|Harrison: once gated but not snobby|
|Written by Terry Viel|
|Tuesday, January 15, 2013 7:57 PM|
Late in the 19th century, Harrison was a “gated“ community. Not a gated community of snobby people like the ones who live in a Florida community of villas, but Harrison was part of the Turnpike system, having a tollgate on the state line.
Just like today when the word toll is mentioned by a politician or is an item on the local news, citizens have a negative reaction. Before turnpike trusts existed the general public was used to using the road systems for free.
The toll helped to maintain the roads, circa 1890. The roads at that time were primitive dirt paths traveled on by horse and buggy. The people still objected to the toll; some would even jump over the tollgate to avoid paying. To decrease the chance of this happening, spikes (or pikes), were placed on top of the gates, hence the term (turnpike).
In 1833, the Cincinnati, Columbus and Wooster Turnpike Company chartered construction of a macadamized or turnpike road from Cincinnati to Lebanon and Springfield, and from Cincinnati to Harrison. The Harrison turnpike section ran from Cincinnati 20 miles to the Indiana state line at Harrison.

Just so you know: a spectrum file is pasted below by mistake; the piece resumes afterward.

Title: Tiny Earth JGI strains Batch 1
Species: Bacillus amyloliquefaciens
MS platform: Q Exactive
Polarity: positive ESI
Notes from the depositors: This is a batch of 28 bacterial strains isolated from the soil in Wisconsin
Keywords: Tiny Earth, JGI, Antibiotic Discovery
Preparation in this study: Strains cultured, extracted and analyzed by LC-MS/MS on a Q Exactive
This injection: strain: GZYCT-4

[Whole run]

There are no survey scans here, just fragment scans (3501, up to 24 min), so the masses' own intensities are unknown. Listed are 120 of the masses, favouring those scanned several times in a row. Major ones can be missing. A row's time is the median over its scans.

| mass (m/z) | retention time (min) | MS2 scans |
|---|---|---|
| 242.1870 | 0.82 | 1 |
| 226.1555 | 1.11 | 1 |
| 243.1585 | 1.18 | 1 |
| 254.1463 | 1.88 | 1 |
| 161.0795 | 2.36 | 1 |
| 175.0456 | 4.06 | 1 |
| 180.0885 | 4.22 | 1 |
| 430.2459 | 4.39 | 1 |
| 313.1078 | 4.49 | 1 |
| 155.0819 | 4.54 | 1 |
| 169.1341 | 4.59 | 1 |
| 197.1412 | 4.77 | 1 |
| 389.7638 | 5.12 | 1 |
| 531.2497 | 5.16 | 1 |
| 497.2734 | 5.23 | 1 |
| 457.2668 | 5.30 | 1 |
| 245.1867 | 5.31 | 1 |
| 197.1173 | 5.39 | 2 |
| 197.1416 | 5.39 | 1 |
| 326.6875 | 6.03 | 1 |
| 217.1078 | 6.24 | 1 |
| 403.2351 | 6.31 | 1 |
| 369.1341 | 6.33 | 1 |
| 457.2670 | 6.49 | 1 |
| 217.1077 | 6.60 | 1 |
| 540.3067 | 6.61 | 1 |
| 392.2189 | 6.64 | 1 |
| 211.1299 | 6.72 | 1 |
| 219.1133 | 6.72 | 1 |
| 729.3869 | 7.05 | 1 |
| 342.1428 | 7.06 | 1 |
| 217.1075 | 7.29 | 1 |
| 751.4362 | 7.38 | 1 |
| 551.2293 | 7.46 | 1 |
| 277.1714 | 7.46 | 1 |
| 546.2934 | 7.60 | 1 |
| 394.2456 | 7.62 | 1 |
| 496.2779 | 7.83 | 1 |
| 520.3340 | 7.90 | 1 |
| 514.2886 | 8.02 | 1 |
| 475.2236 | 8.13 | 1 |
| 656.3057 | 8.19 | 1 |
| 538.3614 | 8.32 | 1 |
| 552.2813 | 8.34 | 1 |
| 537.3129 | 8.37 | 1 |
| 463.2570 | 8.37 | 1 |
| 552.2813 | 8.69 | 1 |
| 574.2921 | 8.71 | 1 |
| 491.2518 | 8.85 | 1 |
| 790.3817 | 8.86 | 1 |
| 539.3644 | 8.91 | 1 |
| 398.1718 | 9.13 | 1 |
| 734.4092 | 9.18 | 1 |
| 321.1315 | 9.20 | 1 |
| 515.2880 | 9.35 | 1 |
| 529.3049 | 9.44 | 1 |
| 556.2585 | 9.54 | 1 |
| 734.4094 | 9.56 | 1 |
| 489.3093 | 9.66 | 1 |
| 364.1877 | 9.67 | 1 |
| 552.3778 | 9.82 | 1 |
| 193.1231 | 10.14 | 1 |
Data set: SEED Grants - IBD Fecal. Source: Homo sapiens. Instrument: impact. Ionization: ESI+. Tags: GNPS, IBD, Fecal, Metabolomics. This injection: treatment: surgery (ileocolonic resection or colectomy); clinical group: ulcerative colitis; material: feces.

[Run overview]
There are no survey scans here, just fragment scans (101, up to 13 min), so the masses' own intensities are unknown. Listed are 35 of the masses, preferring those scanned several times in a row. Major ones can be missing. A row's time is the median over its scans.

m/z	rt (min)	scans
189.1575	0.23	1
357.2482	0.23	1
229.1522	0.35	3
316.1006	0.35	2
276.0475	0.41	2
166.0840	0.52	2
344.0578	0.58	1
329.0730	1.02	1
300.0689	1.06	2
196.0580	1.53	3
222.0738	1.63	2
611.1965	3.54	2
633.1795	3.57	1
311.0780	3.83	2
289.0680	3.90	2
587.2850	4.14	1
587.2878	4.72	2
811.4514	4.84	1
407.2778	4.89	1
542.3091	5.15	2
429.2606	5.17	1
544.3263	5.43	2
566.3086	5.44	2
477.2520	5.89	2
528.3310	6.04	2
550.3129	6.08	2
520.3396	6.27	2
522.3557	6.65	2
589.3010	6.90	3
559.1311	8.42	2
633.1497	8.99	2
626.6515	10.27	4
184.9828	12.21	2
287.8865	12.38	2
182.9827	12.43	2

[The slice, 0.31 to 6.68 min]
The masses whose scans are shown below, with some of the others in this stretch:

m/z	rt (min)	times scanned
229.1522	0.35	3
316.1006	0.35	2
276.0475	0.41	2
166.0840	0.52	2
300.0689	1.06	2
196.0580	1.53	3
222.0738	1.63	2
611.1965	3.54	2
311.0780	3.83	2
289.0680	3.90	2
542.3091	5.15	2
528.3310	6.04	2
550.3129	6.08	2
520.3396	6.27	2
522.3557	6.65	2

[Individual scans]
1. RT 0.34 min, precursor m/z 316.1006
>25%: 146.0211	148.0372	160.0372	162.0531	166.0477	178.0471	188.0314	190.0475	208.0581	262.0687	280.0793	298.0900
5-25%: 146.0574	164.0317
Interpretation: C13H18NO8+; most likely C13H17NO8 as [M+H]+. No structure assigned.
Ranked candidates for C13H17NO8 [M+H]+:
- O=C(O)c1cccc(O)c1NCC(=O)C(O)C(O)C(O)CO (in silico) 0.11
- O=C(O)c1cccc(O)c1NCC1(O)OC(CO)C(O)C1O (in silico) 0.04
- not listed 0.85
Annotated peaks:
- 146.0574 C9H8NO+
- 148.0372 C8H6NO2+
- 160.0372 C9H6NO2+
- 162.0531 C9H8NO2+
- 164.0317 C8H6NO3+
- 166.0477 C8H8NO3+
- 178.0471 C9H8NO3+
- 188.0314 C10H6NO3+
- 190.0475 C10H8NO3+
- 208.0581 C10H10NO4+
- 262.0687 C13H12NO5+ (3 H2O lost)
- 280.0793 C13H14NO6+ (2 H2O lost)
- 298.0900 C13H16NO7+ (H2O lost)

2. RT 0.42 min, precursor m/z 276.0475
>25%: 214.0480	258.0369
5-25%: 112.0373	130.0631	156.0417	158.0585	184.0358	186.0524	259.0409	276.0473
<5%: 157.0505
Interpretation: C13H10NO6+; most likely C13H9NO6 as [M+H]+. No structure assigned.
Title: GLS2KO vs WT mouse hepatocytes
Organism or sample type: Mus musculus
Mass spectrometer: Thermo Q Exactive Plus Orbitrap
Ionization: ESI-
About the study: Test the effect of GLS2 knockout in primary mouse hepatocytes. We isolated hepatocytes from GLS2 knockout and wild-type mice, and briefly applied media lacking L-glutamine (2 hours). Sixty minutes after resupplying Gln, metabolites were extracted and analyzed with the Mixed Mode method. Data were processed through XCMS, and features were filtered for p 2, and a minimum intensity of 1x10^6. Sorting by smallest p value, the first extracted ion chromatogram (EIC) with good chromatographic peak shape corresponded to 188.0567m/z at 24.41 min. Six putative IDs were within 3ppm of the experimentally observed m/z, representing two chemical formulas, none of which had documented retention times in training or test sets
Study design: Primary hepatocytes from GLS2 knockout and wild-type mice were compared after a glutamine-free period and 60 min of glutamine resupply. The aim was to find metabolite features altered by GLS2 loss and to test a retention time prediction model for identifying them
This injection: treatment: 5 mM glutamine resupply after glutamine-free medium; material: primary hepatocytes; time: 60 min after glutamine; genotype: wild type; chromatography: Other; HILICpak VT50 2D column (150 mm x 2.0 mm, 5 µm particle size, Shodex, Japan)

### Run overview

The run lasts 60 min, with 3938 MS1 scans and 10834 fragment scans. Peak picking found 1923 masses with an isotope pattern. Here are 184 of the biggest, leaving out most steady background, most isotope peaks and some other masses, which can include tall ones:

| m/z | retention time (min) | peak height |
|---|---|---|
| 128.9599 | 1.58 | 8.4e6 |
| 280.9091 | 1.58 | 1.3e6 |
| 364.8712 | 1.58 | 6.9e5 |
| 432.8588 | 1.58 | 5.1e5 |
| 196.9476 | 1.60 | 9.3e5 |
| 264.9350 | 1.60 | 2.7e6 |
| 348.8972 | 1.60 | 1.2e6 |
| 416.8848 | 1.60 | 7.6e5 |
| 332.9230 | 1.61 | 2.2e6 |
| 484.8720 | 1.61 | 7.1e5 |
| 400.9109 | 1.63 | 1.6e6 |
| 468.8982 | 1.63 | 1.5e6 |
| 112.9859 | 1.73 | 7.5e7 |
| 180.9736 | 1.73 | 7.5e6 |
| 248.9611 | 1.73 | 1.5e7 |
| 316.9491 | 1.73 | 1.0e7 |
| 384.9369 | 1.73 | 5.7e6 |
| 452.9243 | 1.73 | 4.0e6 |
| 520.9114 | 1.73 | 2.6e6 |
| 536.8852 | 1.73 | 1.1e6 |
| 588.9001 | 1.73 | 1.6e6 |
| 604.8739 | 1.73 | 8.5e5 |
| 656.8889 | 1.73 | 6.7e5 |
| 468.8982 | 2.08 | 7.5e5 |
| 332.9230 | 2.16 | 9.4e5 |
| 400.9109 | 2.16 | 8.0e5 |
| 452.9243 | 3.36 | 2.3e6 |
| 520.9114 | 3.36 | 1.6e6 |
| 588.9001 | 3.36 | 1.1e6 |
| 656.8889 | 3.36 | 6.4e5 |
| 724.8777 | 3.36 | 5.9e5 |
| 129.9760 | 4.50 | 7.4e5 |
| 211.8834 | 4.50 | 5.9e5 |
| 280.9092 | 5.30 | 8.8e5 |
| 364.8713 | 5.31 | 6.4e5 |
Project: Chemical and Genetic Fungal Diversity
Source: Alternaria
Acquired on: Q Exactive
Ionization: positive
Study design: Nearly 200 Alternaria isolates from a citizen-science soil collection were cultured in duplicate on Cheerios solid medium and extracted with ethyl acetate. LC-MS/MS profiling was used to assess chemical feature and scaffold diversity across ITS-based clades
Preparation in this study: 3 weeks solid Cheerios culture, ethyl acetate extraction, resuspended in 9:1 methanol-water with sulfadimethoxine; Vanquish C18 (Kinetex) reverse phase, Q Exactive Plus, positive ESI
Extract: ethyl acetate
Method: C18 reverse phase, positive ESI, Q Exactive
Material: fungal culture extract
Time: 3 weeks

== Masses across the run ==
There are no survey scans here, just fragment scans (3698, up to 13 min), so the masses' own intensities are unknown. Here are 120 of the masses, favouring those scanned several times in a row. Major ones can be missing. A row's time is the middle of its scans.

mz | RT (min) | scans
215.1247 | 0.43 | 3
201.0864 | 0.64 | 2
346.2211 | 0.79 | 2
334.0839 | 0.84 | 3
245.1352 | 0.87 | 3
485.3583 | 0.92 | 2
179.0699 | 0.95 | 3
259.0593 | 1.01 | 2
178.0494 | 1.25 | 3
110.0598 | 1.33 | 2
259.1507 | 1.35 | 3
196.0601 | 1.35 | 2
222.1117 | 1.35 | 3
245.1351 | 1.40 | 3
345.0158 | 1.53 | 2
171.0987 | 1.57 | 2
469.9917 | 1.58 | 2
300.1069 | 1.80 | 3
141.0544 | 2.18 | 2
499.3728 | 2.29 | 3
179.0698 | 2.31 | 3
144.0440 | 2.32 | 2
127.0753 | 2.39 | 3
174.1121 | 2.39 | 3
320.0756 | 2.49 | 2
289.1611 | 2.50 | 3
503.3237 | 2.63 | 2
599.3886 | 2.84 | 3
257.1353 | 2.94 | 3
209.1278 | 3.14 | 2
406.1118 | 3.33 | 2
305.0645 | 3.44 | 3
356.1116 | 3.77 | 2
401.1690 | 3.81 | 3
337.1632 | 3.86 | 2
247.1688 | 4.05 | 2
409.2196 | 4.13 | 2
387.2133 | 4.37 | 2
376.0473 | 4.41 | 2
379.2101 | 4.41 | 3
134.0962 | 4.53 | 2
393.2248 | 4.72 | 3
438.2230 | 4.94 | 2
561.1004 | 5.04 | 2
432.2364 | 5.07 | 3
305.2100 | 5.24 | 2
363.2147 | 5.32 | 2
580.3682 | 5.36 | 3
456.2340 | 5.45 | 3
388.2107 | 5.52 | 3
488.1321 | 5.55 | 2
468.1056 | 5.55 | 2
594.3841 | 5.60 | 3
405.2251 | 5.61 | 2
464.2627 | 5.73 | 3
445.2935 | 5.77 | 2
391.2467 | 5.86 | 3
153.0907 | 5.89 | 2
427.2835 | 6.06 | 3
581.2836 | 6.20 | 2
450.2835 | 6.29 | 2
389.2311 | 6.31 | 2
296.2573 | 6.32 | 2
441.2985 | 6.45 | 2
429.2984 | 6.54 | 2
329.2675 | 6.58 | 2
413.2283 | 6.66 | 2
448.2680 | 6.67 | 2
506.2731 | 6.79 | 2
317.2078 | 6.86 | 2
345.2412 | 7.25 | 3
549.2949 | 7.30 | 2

The Harrison section was completed in 1841, via Miamitown, running about where US 52 is now. The photograph with this article, circa 1895, shows Harrison’s Turnpike tollgate on State Street, near the old original standpipe.
The building on the left is the standpipe operations facility still standing at this location today on State Street. The little cottage on the right was the gatekeeper’s residence. Living on the site of the tollgate allowed little contraband or gatecrashers to get through, much less any undesirables from places as Gobbler’s Knob in Indiana. The gatekeeper’s cottage is intact on the State Street location.
Fares levied at the tollgate of the Turnpike system on the people with carriages and wagons were quite interesting for sure. For example, a four-wheeled cart drawn by one horse or oxen was 18 3/4 cents, any sled or sleigh drawn by one horse or oxen a whopping 12 1/2 cents, additional horse or oxen 6 1/4 cents.
Each horse or rider also was 6 1/4 cents, 1 cent for each head of meat cattle, ½ cent for each head of hogs or sheep, 3 cents for every horse, mule or ass more than six months old.
We certainly did not want any cheap asses or young punky asses in Harrison. How did the gatekeeper check the age of the livestock? Not really sure. Maybe they had IDs like a birth certificate or possibly a fake draft card.
When you read about the controversial toll bridge to span the Ohio River in Cincinnati just remember that tolls and tollgates were highly discussed more than a century ago.
If you happen to be driving down State Street at the location of the old Harrison tollgate, you’re (E-Z Pass) may ding and you will see a bill charged to your credit card for toll at Harrison Turnpike in amount of $6; or 3 cents for each horse of your 200 hp Honda.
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